Currently, nine students are in the class. Tuition for each year is $30,000, of which students are asked to pay one-third. The rest is raised through donations.

Yudi Bennett, the director of administration for Exceptional Minds and one of the founding mothers, maintains that all children, regardless of learning disabilities, should have an opportunity to chase their dreams. “What happens with kids with autism is they’re fairly well taken care of from preschool to grade 12, but then they graduate high school and there is nothing out there for them,” Bennett said. 

90 percent of adults with autism are unemployed, and most live with their families their entire lives. Some qualify for Social Security, receiving between $600 and $800 a month beginning at age 18 and never get off of it. “As a parent, that’s not the future you want for your kid,” Bennett said. “Typical kids get to live their dream and envision what they want to do. Growing up, I got to do that. Autistic kids don’t get to do that. When they do work, they are pretty much put into a mold.”

Autistic adults that do find work, Bennett said, usually end up with low-level jobs such as cleaning at fast food restaurants or at big chain stores.

“The public perception of people with autism is of limitations,” Bennett said. “What we need to do is show the public is with these kids, it’s not that they have limitations, it’s that they’re wildly creative and wildly imaginative. We need to get people to think outside the box.”

“There is a need for programs like this everywhere and in a lot of fields.”

Info acceed at StudioCityPatch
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sexta-feira, 4 de maio de 2012

Music: the key to wellbeing

Earlier this year a hospital in Slovakia found a unique way to comfort newborns who had been separated from their mothers for treatment – playing music to them. 
Babies in the maternity ward at Kosice-Saca hospital listened to music by Mozart and Vivaldi several times a day to help soothe them. Dr Slavka Viragová, who launched the project, says music therapy also "helps a baby to gain weight, get rid of stress and handle pain better".

This is just one example of the many ways in which music therapy is being used by healthcare professionals to provide comfort and promote healing in patients.

A recent Canadian study led by Sandi Curtis, a music therapy professor at the Concordia University Department of Creative Arts Therapies, found that 
a project involving musicians from a professional symphony orchestra resulted in a wide range of benefits for hospital patients. "Our study showed how music therapy was effective in enhancing pain relief, comfort, relaxation, mood, confidence, resilience, life quality and wellbeing in patients," Curtis explains.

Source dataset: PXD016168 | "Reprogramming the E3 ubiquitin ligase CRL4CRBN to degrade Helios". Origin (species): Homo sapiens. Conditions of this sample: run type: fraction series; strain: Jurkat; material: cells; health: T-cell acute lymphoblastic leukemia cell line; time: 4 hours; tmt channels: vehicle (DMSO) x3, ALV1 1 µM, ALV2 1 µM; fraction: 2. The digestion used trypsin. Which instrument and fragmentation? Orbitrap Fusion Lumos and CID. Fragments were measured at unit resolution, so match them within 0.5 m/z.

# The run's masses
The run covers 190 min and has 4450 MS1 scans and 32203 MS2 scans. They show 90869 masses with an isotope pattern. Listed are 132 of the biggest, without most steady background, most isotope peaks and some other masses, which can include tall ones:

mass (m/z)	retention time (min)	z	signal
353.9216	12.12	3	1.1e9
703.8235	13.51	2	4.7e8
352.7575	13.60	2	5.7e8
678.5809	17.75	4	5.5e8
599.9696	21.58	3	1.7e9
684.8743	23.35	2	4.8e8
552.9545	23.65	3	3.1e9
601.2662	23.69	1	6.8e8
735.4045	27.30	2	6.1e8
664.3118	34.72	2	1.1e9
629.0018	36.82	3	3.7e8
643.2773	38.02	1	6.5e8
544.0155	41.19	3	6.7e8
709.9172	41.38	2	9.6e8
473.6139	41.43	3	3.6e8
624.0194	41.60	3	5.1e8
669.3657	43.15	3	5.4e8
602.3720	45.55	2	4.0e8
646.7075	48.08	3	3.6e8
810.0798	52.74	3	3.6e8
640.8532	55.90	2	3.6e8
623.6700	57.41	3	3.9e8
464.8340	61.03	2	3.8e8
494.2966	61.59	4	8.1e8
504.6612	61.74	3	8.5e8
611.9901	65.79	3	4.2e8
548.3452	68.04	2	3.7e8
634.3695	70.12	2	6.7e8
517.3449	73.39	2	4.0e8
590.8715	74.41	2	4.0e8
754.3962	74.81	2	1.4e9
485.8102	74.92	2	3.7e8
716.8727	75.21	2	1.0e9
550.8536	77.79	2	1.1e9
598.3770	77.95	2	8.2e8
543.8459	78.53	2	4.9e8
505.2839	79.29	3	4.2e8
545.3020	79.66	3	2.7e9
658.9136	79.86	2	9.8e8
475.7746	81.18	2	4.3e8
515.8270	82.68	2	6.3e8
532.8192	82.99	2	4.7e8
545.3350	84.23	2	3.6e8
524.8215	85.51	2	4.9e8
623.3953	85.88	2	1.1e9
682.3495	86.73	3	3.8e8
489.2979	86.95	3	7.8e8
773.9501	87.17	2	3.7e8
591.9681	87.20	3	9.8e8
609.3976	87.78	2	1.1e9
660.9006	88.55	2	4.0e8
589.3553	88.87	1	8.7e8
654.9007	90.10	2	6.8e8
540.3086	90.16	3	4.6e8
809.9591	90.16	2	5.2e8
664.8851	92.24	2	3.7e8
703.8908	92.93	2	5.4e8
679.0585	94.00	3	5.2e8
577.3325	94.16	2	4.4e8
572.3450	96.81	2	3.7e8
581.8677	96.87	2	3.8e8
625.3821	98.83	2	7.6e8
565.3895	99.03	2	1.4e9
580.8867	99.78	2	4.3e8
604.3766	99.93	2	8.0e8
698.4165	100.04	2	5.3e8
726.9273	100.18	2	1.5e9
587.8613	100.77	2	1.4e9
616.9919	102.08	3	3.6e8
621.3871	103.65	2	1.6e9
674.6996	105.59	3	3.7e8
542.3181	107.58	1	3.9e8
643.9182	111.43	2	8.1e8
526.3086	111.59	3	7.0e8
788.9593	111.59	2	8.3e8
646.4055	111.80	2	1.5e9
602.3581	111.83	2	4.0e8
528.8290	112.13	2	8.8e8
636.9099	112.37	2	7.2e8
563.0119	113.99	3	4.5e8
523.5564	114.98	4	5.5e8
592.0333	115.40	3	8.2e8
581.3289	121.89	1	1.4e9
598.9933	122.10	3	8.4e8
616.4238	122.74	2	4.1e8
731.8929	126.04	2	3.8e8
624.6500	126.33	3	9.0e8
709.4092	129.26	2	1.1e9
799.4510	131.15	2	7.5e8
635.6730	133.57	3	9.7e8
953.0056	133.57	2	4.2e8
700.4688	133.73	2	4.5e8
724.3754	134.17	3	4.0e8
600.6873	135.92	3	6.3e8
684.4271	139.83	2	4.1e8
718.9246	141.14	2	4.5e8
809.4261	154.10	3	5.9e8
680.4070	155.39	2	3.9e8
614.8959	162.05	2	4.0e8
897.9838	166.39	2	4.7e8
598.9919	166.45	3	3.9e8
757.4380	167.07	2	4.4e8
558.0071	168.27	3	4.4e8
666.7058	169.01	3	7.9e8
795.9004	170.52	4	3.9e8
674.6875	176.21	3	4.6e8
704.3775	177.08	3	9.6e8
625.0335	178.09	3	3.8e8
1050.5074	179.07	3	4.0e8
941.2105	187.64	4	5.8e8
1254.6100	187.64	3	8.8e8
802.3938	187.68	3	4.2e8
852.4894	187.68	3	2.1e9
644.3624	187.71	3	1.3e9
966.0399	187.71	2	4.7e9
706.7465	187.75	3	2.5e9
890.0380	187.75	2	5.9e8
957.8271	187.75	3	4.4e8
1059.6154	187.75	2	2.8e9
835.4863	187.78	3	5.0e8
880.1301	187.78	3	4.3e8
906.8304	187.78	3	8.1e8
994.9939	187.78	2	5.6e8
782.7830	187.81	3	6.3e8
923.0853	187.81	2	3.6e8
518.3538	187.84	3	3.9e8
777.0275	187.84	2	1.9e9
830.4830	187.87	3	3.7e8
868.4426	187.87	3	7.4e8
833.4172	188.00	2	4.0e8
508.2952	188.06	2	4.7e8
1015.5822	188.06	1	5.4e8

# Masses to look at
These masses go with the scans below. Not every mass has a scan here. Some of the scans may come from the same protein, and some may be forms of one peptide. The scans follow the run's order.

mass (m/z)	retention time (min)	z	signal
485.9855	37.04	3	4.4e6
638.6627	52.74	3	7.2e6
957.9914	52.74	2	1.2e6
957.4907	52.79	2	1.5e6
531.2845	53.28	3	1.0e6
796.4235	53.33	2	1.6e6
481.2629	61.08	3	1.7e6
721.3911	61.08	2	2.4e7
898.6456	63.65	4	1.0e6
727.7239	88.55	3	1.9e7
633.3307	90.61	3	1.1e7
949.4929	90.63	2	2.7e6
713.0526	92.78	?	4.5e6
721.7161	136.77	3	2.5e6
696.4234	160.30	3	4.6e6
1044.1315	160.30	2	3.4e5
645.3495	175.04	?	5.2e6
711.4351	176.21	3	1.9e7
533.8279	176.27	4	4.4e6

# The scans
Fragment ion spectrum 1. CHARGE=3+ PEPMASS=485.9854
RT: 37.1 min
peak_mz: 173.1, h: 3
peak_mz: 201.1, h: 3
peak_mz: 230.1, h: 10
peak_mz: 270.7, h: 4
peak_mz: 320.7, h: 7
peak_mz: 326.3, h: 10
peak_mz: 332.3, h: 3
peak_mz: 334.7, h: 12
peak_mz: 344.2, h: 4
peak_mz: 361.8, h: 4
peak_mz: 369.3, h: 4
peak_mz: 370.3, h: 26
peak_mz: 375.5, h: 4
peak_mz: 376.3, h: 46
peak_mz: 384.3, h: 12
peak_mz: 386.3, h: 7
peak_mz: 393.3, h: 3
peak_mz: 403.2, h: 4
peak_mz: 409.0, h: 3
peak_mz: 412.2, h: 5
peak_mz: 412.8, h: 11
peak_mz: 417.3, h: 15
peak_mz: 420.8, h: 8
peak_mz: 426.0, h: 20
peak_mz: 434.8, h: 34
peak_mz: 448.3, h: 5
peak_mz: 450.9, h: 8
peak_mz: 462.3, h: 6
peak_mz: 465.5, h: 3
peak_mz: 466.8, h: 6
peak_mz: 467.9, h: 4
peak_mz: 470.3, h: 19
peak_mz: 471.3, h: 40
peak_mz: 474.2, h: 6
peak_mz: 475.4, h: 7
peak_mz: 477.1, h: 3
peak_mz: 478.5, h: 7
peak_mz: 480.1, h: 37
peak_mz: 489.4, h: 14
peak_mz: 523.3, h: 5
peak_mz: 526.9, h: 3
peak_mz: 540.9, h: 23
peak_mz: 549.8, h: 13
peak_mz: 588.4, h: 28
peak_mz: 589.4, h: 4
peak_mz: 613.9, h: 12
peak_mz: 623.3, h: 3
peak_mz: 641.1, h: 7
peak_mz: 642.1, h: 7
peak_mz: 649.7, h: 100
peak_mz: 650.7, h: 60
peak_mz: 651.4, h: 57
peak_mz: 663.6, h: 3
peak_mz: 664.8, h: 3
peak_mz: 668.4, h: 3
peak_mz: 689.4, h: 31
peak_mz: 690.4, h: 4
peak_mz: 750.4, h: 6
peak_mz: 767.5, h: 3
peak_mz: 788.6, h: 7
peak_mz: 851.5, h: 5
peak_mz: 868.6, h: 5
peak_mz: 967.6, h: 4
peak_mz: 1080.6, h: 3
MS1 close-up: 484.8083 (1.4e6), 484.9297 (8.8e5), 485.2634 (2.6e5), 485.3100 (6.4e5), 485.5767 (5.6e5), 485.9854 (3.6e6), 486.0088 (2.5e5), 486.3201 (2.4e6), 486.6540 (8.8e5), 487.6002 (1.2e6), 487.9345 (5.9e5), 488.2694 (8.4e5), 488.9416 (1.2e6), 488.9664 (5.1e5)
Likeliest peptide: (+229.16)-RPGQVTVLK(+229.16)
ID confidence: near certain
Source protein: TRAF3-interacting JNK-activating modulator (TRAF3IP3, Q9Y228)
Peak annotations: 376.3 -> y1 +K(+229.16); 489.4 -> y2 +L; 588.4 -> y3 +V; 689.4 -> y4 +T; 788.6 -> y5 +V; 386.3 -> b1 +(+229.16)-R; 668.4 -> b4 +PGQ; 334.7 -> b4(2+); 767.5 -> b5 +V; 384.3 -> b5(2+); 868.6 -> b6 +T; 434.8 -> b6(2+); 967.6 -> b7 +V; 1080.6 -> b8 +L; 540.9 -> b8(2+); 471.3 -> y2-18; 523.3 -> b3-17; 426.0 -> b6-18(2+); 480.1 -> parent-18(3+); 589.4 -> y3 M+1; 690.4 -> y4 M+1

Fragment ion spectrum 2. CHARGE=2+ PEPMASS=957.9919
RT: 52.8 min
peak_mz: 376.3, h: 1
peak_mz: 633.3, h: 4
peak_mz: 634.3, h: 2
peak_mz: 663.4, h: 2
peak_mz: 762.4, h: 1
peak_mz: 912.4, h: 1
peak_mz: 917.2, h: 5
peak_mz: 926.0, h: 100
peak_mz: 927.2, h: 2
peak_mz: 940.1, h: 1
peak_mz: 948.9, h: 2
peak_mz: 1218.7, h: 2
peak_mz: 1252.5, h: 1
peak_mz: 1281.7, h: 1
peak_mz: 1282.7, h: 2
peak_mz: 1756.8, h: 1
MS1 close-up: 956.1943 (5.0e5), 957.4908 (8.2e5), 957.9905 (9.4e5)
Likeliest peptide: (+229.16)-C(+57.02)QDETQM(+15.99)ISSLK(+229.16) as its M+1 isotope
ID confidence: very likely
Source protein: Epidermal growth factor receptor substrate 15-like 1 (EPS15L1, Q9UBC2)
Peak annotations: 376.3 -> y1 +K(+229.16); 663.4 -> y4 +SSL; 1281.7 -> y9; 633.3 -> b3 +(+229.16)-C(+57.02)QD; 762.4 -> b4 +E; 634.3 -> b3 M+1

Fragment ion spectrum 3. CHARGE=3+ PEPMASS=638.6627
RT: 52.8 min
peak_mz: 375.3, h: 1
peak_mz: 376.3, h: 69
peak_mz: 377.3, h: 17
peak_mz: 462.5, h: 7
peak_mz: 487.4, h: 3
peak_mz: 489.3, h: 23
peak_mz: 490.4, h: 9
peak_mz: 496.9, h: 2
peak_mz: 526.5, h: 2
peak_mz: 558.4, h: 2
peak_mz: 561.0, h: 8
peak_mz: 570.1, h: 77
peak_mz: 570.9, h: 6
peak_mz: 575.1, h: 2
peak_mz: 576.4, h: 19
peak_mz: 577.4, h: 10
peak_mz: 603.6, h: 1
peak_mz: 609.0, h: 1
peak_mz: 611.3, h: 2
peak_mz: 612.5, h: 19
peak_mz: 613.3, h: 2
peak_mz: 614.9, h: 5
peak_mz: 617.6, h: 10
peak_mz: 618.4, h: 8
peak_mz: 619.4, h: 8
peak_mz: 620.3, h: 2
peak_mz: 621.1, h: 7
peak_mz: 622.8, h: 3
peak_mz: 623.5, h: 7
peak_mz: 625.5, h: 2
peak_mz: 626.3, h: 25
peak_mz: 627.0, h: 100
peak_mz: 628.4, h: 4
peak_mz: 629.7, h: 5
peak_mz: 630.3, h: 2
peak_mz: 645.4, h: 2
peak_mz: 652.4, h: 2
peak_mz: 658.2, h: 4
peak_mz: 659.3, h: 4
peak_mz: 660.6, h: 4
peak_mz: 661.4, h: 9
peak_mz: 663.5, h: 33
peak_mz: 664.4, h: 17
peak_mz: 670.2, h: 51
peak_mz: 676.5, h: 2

Another study in the US found music helped decrease blood pressure, heart rate and levels of anxiety in patients suffering from heart disease.


It helps reduce stress and anxiety, which exacerbate pain. Therefore, anything we do to encourage relaxation helps alleviate pain. 
Dr Jeanette Bicknell, author of Why Music Moves Us (Palgrave Macmillan), says that while music can relax us and provide a distraction from pain, some types of music appear to be more effective than others.

In a recent article for the journal Psychology Today, she explains that music chosen by patients themselves is more effective in relieving pain. "Researchers have found significant correlations between certain sonic features of music chosen by patients for pain management, and measurements of pain tolerance and perceived pain intensity," Bicknell says.

The sentiment behind the lyrics counts, too. Regardless of the genre, music expressing contentment was found to be most effective in reducing pain. Bickell says music that listeners find emotionally engaging seems to affect the opioid system, which controls physical pain. Bicknell adds that while further research is needed, she hopes music therapy will become more widely recognised as a low-risk way to promote healing. 

Australian singer Olivia Newton-John knows better than most how music can benefit wellbeing. "Writing and listening to music is very healing for me," she explains. "I wrote one album, Gaia, when I had breast cancer and the music was a way for me to heal."
Her recent album Grace and Gratitude Renewed was created to promote "healing, relaxation and meditation". 

Newton-John is also on the cusp of opening a Cancer and Wellness Centre in Melbourne, and hopes music therapy will play a role alongside yoga, massage and art therapy.

Info acceed at News.Com.Aud
Image at